Brexit and Commercial Property

Whilst Brexit related uncertainty has caused, and will undoubtedly continue to cause, some of the larger developments and projects in the UK to either stall or stop altogether, the UK commercial property sector will not grind to a halt. Where there is uncertainty, so too is there opportunity for those willing to act quickly and decisively in a market where competitors may be biding their time.

We anticipate less speculative development in the lead up to – and post – Brexit, but we are already seeing an increase in more speculative agreements being entered into, in the form of longer-term Option agreements, Pre-Emption Agreements and Planning Promotion Agreements. Buyers and sellers are both keen to enter into binding agreements that provide for action and fulfilment (or termination) once the wider implications of Brexit are understood.

Brexit, in the context of landlord and tenant relations, made its way to the High Court for the eagerly awaited 2019 decision in Canary Wharf v The European Medicines Agency (“EMA”). In 2011 the EMA signed a 25-year lease of office premises in Canary Wharf. The EMA argued that once the UK Government invoked Article 50, the consequences of Brexit would lead to a number of legal changes affecting the capacity of the EMA to fulfil its obligations under the lease. As such, they argued, the lease was frustrated (the legal doctrine which states that if events occur after the date of an agreement which make it physically or commercially impossible to fulfil the contractual obligations in that agreement, or transform those obligations into such a different obligation from that undertaken at the moment they signed the agreement, that the agreement should be capable of being terminated). The High Court rejected their argument and declared that the lease was not frustrated; a decision welcomed by all commercial landlords.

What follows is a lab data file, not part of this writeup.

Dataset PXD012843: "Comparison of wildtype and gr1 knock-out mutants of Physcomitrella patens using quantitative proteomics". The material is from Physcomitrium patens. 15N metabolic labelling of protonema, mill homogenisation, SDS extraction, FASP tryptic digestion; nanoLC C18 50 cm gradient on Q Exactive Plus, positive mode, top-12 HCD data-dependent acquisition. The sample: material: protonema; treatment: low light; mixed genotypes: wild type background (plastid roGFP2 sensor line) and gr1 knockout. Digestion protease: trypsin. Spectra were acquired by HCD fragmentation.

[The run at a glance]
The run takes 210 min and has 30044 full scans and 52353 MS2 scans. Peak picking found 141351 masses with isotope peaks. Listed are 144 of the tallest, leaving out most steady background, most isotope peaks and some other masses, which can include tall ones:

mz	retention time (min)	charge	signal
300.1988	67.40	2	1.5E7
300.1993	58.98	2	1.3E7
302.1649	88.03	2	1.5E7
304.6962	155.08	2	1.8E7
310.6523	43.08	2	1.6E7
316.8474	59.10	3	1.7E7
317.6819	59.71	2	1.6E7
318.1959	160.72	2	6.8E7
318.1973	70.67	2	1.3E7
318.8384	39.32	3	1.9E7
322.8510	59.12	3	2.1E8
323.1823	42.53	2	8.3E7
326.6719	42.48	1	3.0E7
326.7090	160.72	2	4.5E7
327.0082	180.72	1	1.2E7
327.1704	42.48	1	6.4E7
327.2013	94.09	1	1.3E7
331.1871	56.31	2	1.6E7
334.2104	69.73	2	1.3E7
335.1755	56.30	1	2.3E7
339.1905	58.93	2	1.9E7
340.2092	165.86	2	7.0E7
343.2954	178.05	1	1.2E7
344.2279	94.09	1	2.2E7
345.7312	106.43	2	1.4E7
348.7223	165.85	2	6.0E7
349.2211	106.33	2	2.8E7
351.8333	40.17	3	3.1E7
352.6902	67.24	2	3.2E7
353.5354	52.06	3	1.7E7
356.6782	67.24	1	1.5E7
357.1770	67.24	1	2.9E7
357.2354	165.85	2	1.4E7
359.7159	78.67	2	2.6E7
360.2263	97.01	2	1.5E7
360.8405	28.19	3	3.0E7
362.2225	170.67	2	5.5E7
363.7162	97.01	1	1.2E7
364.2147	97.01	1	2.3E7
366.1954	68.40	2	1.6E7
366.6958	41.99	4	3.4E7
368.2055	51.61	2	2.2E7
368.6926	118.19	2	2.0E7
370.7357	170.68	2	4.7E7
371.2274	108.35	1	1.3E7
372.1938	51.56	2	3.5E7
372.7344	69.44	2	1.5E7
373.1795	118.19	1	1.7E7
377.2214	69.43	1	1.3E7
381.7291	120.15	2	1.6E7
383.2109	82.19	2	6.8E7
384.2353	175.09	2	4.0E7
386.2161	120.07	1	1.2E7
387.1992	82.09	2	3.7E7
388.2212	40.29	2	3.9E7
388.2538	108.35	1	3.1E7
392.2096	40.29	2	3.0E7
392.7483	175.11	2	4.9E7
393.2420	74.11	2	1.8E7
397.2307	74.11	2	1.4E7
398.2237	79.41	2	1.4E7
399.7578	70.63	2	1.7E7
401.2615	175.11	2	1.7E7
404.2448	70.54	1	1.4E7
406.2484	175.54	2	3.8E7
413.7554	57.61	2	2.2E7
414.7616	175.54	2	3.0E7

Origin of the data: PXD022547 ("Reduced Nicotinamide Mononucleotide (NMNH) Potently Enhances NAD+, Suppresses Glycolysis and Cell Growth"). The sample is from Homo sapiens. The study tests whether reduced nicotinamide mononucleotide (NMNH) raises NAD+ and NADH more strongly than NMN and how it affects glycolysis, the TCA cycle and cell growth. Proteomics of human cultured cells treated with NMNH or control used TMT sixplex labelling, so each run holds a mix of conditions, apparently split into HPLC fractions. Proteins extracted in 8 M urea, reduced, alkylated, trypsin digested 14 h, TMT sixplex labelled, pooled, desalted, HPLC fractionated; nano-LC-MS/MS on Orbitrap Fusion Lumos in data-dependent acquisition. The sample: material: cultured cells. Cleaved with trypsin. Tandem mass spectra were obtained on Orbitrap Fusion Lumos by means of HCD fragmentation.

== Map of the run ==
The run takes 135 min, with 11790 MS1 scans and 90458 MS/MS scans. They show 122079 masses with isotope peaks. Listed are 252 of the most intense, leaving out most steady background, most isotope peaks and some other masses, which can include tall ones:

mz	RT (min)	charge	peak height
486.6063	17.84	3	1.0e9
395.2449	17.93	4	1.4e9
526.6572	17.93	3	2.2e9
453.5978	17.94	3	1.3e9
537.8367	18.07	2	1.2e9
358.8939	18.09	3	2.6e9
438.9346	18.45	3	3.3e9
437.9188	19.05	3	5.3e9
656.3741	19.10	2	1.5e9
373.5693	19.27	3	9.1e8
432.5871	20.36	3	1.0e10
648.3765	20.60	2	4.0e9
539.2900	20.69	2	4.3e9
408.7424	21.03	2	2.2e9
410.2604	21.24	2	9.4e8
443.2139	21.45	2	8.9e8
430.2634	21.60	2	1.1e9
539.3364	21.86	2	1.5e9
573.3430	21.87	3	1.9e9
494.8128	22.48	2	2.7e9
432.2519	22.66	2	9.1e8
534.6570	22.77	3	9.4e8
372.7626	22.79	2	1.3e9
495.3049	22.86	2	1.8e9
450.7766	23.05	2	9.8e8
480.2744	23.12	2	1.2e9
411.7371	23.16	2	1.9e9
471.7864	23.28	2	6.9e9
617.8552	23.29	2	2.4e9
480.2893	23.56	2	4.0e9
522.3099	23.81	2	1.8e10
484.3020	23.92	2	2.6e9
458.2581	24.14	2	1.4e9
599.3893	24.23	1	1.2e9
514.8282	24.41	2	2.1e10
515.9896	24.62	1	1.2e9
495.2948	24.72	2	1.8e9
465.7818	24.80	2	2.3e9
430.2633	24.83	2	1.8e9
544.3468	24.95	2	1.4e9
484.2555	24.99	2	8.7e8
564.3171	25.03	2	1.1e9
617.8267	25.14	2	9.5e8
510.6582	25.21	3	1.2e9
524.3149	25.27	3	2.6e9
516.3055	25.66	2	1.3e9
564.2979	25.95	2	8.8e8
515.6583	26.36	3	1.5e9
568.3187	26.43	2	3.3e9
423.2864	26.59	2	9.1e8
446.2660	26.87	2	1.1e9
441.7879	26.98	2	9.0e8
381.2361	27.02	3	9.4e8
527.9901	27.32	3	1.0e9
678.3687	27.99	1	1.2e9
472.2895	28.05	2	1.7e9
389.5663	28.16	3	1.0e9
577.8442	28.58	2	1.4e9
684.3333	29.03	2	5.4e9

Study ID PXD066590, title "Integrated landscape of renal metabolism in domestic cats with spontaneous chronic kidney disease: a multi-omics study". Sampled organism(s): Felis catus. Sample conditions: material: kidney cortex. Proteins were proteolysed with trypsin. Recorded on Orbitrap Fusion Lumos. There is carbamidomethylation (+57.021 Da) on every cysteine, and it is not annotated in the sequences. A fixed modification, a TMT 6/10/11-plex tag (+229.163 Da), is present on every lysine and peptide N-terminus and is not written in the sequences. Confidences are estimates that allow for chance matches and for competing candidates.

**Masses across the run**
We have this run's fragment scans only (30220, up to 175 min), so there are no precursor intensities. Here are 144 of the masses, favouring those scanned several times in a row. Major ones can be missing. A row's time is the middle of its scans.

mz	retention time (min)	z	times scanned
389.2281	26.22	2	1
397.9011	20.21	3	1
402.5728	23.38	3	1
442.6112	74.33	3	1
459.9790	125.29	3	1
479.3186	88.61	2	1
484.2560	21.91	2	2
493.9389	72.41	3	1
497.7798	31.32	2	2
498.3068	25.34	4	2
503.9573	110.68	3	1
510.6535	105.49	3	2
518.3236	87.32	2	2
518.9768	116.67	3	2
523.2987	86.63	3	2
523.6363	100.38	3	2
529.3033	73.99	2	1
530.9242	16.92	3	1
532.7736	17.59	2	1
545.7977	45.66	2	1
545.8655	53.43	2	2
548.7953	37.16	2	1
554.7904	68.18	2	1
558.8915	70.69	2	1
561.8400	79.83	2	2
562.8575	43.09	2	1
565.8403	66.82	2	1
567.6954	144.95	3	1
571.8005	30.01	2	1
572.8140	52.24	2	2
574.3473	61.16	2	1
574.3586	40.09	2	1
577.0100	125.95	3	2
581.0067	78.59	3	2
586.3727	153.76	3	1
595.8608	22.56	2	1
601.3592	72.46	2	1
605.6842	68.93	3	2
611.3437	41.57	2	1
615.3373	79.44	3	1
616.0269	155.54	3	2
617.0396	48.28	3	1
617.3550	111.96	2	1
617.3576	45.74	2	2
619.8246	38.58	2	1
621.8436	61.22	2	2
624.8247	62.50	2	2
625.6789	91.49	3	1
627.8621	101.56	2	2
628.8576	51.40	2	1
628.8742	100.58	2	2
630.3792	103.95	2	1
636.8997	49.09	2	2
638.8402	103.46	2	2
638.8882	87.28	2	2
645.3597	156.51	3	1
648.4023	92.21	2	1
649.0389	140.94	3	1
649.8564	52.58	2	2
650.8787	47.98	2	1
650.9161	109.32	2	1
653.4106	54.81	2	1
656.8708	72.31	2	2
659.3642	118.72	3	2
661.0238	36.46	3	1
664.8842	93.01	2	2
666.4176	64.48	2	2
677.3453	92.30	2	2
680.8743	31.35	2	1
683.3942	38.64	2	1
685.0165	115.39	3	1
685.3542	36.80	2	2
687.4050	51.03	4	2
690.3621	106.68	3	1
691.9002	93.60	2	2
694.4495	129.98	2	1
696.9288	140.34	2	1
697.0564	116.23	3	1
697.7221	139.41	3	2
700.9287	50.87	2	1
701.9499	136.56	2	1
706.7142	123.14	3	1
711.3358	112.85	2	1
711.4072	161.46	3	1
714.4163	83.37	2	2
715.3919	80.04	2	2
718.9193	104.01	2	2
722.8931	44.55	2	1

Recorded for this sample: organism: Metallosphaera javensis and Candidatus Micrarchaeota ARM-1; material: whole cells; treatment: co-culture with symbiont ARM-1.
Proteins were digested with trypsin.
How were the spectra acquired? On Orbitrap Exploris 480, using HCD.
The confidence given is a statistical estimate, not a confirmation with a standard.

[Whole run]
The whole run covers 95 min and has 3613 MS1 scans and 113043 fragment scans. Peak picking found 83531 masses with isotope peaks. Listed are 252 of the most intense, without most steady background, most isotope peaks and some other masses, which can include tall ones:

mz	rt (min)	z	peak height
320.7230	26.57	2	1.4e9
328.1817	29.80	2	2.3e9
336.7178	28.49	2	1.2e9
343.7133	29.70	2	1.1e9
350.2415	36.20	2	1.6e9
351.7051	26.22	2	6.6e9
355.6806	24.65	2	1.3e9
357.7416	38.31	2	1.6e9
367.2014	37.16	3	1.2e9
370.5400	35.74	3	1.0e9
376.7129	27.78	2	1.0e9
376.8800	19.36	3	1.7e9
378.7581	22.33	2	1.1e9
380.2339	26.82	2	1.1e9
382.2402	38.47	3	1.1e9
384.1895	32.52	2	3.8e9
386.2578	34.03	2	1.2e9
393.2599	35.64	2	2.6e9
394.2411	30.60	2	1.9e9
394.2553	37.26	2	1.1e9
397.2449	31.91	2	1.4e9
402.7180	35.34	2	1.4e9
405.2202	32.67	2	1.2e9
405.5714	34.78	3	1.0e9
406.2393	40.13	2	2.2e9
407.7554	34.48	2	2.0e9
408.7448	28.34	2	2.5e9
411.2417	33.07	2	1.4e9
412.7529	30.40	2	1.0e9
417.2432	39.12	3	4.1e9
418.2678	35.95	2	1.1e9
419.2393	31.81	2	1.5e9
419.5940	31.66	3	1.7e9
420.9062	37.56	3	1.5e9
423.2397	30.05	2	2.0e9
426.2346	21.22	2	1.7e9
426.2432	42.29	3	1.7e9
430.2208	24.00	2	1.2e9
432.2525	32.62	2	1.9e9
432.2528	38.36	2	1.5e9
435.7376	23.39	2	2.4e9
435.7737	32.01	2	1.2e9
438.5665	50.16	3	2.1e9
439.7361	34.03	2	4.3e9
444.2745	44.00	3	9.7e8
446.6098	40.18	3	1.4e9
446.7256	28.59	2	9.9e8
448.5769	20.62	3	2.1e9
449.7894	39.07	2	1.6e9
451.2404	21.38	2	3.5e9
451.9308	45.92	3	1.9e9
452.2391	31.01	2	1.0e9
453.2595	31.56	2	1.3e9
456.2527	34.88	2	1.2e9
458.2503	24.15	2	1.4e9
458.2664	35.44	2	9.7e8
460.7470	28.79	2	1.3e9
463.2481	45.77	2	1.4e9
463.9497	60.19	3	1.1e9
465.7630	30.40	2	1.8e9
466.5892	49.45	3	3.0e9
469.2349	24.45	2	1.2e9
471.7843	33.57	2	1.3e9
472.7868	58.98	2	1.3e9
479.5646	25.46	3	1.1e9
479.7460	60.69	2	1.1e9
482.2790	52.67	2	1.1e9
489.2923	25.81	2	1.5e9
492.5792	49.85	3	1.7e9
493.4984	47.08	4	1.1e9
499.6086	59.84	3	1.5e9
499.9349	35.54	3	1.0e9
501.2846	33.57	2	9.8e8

As a result of the EMA decision, landlords and tenants are now considering their positions in respect of their existing, and proposed, leases more carefully. We are seeing a number of proposed leases containing so-called “Brexit clauses”; clauses purporting to address currency fluctuations, increased tariffs and differing post-Brexit regulatory requirements. Careful consideration will be required when proposing, or accepting, such clauses in the context of lease agreements.

Our Commercial Property team can help advise buyers, sellers, landlords and tenants on the possible implications Brexit may have on their commercial property arrangements. To discuss, please contact Partner, Paul Russell at paul.russell@keebles.com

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